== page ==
These are wonderful, wonderful books. Each time I’ve read them, I wished there were more. And though I understand the concept of ‘historical fiction,’ like many readers, I was curious to know how much was fact and how much was fiction.

In Prairie Fires: The American Dreams of Laura Ingalls Wilder, Caroline Fraser explores the life and times of Laura Ingalls Wilder and gives a more factual account. Meticulously researched and cleanly written, Fraser brings that frontier girl back to life, fixing the chronology, filling in the gaps, and analyzing the factors that shaped the life of the amazing author of the Little House books. The foibles of the Ingalls family, the struggles faced by Laura and Almanzo in their adult life, and the controversy over the shared editing process between Laura and her daughter, Rose, are addressed in a straightforward fashion. Bringing this all out does nothing to tarnish the image of the fictional/semi-autobiographical pioneer girl, but rather rounds out the life of the author and helps to demonstrate how impressive her achievements truly were. 

Saturday, August 1, 2020

BOOK REVIEW: The Invention of Medicine. From Homer to Hippocrates by Robin Lane Fox.

I received this book for free from Netgalley. That did not influence this review.

I just finished The Invention of Medicine. From Homer to Hippocrates by Robin Lane Fox. I’ve been dipping into some history of medicine lately, so this book caught my eye on Netgalley, even though it goes WAY back in time–back to the “invention” of medicine.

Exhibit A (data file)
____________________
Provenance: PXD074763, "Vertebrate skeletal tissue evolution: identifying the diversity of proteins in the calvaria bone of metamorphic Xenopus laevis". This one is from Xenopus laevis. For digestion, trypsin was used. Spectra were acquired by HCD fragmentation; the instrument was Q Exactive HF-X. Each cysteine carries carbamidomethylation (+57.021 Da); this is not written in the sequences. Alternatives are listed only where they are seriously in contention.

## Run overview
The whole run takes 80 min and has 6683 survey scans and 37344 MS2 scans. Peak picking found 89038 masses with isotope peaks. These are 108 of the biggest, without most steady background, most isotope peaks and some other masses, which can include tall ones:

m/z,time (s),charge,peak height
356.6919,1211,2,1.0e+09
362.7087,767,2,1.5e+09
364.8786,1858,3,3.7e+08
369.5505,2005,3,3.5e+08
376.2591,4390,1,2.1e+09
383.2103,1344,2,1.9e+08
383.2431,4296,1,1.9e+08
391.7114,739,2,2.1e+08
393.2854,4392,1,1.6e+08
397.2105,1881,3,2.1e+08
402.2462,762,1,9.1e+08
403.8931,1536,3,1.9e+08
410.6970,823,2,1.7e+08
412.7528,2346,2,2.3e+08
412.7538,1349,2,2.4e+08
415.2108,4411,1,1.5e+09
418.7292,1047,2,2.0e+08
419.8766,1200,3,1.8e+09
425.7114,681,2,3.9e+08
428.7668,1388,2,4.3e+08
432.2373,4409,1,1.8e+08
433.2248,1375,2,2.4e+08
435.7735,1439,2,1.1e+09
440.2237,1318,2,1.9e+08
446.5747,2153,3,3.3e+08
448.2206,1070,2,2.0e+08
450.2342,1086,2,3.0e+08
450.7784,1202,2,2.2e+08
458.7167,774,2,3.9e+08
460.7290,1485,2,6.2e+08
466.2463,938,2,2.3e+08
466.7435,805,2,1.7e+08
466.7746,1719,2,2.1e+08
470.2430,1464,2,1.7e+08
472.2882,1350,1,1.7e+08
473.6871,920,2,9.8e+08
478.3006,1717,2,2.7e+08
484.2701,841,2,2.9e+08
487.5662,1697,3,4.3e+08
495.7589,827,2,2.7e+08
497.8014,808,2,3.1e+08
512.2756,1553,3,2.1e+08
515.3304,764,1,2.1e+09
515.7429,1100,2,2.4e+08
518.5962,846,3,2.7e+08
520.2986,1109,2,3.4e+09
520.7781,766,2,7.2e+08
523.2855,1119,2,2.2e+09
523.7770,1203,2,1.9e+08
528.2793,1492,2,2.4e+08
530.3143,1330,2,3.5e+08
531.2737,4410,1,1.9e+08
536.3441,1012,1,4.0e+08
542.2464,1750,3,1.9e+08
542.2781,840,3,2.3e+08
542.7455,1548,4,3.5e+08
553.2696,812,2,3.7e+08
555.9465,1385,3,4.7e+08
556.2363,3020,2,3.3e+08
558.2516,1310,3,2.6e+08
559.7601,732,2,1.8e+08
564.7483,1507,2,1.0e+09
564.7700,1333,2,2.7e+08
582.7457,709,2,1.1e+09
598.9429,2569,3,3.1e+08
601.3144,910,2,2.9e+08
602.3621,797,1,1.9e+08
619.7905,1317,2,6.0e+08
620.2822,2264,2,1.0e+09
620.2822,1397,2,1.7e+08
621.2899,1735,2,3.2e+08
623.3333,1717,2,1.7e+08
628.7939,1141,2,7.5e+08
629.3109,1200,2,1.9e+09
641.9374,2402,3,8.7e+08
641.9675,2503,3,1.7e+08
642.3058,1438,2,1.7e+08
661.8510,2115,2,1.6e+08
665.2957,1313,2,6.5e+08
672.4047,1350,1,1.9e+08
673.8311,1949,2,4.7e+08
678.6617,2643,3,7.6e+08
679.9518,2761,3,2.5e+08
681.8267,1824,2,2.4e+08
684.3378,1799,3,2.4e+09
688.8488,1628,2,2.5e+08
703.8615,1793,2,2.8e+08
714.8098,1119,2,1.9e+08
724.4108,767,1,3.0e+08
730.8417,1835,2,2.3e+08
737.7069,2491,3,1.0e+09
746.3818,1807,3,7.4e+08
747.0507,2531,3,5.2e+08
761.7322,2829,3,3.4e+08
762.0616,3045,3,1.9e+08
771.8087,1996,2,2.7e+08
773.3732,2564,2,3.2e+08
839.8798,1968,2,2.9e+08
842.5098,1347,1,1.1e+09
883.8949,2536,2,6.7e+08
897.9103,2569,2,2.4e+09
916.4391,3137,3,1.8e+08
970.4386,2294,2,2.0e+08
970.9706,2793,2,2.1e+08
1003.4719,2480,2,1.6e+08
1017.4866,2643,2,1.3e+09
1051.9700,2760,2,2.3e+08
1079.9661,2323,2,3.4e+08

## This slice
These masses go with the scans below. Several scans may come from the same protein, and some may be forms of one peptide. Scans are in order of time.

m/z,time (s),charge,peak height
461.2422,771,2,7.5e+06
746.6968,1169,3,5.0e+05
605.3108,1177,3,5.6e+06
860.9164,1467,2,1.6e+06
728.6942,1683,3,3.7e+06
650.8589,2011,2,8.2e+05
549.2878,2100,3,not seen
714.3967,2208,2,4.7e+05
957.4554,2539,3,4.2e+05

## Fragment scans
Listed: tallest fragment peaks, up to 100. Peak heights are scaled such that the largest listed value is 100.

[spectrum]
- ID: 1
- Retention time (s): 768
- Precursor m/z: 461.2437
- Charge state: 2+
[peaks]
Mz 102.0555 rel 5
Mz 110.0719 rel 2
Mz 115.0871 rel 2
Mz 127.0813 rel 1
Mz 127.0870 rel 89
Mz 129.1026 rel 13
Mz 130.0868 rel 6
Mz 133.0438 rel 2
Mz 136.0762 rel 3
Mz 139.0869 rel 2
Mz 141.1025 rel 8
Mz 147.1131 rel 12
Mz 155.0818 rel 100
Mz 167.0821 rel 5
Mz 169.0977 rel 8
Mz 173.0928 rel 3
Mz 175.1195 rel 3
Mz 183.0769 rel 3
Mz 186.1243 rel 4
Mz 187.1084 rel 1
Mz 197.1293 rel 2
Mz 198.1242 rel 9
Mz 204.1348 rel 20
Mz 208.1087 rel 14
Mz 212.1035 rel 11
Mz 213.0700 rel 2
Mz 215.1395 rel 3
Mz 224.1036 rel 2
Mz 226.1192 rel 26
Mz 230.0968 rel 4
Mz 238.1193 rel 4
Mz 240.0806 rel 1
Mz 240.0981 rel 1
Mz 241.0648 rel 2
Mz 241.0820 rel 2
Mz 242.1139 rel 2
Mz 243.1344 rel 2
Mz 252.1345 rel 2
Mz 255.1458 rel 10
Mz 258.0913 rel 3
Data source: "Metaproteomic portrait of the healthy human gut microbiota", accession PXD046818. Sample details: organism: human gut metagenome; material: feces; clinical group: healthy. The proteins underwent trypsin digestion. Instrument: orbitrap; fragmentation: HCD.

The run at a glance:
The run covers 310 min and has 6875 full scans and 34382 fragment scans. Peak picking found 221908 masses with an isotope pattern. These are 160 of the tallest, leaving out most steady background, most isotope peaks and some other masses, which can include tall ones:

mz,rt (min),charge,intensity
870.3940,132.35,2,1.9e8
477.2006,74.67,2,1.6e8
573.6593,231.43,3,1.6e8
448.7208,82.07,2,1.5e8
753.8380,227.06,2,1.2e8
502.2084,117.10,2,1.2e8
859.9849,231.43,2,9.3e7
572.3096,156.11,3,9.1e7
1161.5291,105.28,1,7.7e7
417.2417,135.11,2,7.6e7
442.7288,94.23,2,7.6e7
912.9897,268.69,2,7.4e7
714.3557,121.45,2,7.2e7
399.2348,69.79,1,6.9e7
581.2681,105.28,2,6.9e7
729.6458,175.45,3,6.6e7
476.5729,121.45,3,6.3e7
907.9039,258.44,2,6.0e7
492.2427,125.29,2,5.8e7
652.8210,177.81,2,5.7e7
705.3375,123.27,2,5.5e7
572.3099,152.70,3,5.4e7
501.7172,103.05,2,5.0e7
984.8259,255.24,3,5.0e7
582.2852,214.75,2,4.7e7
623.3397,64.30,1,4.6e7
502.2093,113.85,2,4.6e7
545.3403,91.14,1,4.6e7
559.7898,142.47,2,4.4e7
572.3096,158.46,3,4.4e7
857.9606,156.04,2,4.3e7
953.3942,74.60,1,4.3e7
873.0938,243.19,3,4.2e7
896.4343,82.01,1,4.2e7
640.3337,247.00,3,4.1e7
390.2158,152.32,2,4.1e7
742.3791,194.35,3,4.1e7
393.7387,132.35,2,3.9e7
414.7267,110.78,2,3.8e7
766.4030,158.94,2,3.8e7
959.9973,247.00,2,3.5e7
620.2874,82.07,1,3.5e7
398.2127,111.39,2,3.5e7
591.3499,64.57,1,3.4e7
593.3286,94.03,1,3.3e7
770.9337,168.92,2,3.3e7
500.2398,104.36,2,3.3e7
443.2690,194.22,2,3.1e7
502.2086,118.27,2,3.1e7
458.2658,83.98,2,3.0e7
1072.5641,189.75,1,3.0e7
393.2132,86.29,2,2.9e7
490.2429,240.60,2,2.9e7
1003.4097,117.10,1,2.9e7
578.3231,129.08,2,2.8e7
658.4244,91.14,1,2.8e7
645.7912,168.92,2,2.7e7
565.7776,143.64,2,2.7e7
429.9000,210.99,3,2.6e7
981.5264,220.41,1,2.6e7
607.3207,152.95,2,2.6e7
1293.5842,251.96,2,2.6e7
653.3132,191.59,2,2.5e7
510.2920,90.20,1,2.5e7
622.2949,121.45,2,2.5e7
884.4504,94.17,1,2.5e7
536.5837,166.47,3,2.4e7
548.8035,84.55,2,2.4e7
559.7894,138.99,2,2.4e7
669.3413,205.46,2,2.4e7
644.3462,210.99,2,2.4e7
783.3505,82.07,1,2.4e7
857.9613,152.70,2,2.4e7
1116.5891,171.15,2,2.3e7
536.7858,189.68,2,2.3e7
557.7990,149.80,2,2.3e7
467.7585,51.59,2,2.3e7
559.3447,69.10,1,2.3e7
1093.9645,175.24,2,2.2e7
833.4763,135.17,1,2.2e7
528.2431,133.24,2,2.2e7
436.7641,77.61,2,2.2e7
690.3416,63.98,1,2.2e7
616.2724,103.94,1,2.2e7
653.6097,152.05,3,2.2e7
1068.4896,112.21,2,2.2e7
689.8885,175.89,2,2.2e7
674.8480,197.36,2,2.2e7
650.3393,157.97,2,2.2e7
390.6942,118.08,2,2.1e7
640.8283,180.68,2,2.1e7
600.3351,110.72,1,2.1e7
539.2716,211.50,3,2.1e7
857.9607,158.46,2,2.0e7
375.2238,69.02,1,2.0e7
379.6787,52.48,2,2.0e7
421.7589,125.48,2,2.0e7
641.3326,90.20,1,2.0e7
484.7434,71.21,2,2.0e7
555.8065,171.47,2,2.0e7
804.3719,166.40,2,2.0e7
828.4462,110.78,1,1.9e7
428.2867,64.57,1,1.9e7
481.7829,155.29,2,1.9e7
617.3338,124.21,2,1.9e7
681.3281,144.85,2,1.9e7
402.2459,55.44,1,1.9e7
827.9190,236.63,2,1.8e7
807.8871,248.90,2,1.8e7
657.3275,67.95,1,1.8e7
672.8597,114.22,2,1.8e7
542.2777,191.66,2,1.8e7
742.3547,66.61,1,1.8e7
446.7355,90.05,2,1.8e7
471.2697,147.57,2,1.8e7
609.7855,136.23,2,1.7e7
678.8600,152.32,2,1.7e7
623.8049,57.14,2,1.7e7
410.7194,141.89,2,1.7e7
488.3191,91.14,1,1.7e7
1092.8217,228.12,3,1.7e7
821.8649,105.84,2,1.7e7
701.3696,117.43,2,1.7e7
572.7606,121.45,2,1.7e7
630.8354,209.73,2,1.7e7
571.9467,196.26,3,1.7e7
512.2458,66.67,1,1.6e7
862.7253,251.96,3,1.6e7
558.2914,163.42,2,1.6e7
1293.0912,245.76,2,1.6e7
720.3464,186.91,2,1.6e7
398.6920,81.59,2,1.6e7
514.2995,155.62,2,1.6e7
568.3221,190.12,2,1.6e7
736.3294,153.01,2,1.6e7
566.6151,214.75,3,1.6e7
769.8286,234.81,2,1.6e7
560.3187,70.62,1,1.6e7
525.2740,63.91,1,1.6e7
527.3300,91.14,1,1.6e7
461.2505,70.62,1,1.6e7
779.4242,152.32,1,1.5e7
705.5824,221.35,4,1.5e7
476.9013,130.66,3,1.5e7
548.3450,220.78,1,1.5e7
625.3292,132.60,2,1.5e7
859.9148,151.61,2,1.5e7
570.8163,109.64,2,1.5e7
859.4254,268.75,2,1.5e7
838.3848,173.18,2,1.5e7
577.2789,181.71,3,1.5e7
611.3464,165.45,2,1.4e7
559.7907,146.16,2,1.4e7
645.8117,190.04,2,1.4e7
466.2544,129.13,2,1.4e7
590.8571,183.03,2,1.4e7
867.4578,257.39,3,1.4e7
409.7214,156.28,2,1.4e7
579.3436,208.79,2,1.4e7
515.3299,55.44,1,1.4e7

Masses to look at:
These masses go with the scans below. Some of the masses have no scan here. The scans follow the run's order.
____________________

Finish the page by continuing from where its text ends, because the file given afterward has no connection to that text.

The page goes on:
The author is a historian, known for his work on Ancient Greece. I should have recognized from this that the book would be pretty dense and academic; in other words, way over my head. But even so, I found much to appreciate in the information being presented. The author is clearly knowledgeable in his field and his enthusiasm for the subject and for his theories pulled me in. He was able, at times, to make it relatable to 2020, surprising me with how up-to-date the book is, given how in-depth the study was. When it wandered too deep into the weeds, I had to take a step back and let it wash over me, but I imagine that for scholars of ancient Greek history, the things I found less interesting are exactly the things that would excite debate.

In short, the author looks at the development of “medicine” as a craft. Surely there were healers before there were doctors, but he makes a distinction between the two. Starting with the famed doctors named in the Iliad, who were concerned mostly with treating war wounds and who attributed much non-traumatic (and some traumatic) sickness and healing to divine intervention, the book moves on to the body of work comprising “Hippocratic” medicine, which progressed beyond looking to gods/goddesses for explanation to looking at man/woman as part of Nature with innate illnesses. There was something more scientific in their methods, even if they got just about everything wrong.

The bulk of the book, and Fox’s central argument, goes to build a case for ascribing a portion of the Hippocratic corpus, namely books 1 and 3 of the Epidemics, to that actual person: Hippocrates. Not being a Greek scholar, it all sounded plausible to me, but what really impressed me was how much is known from the fifth century B.C. The author is trying to nail down the identity of real people living millennia ago and placing them within narrow 50-60 year time periods. I was struck more by the methodology than by the argument.

My overall impression is that this book can be read through a number of different lenses and so may appeal to a broader audience than historians of Ancient Greece or medical historians.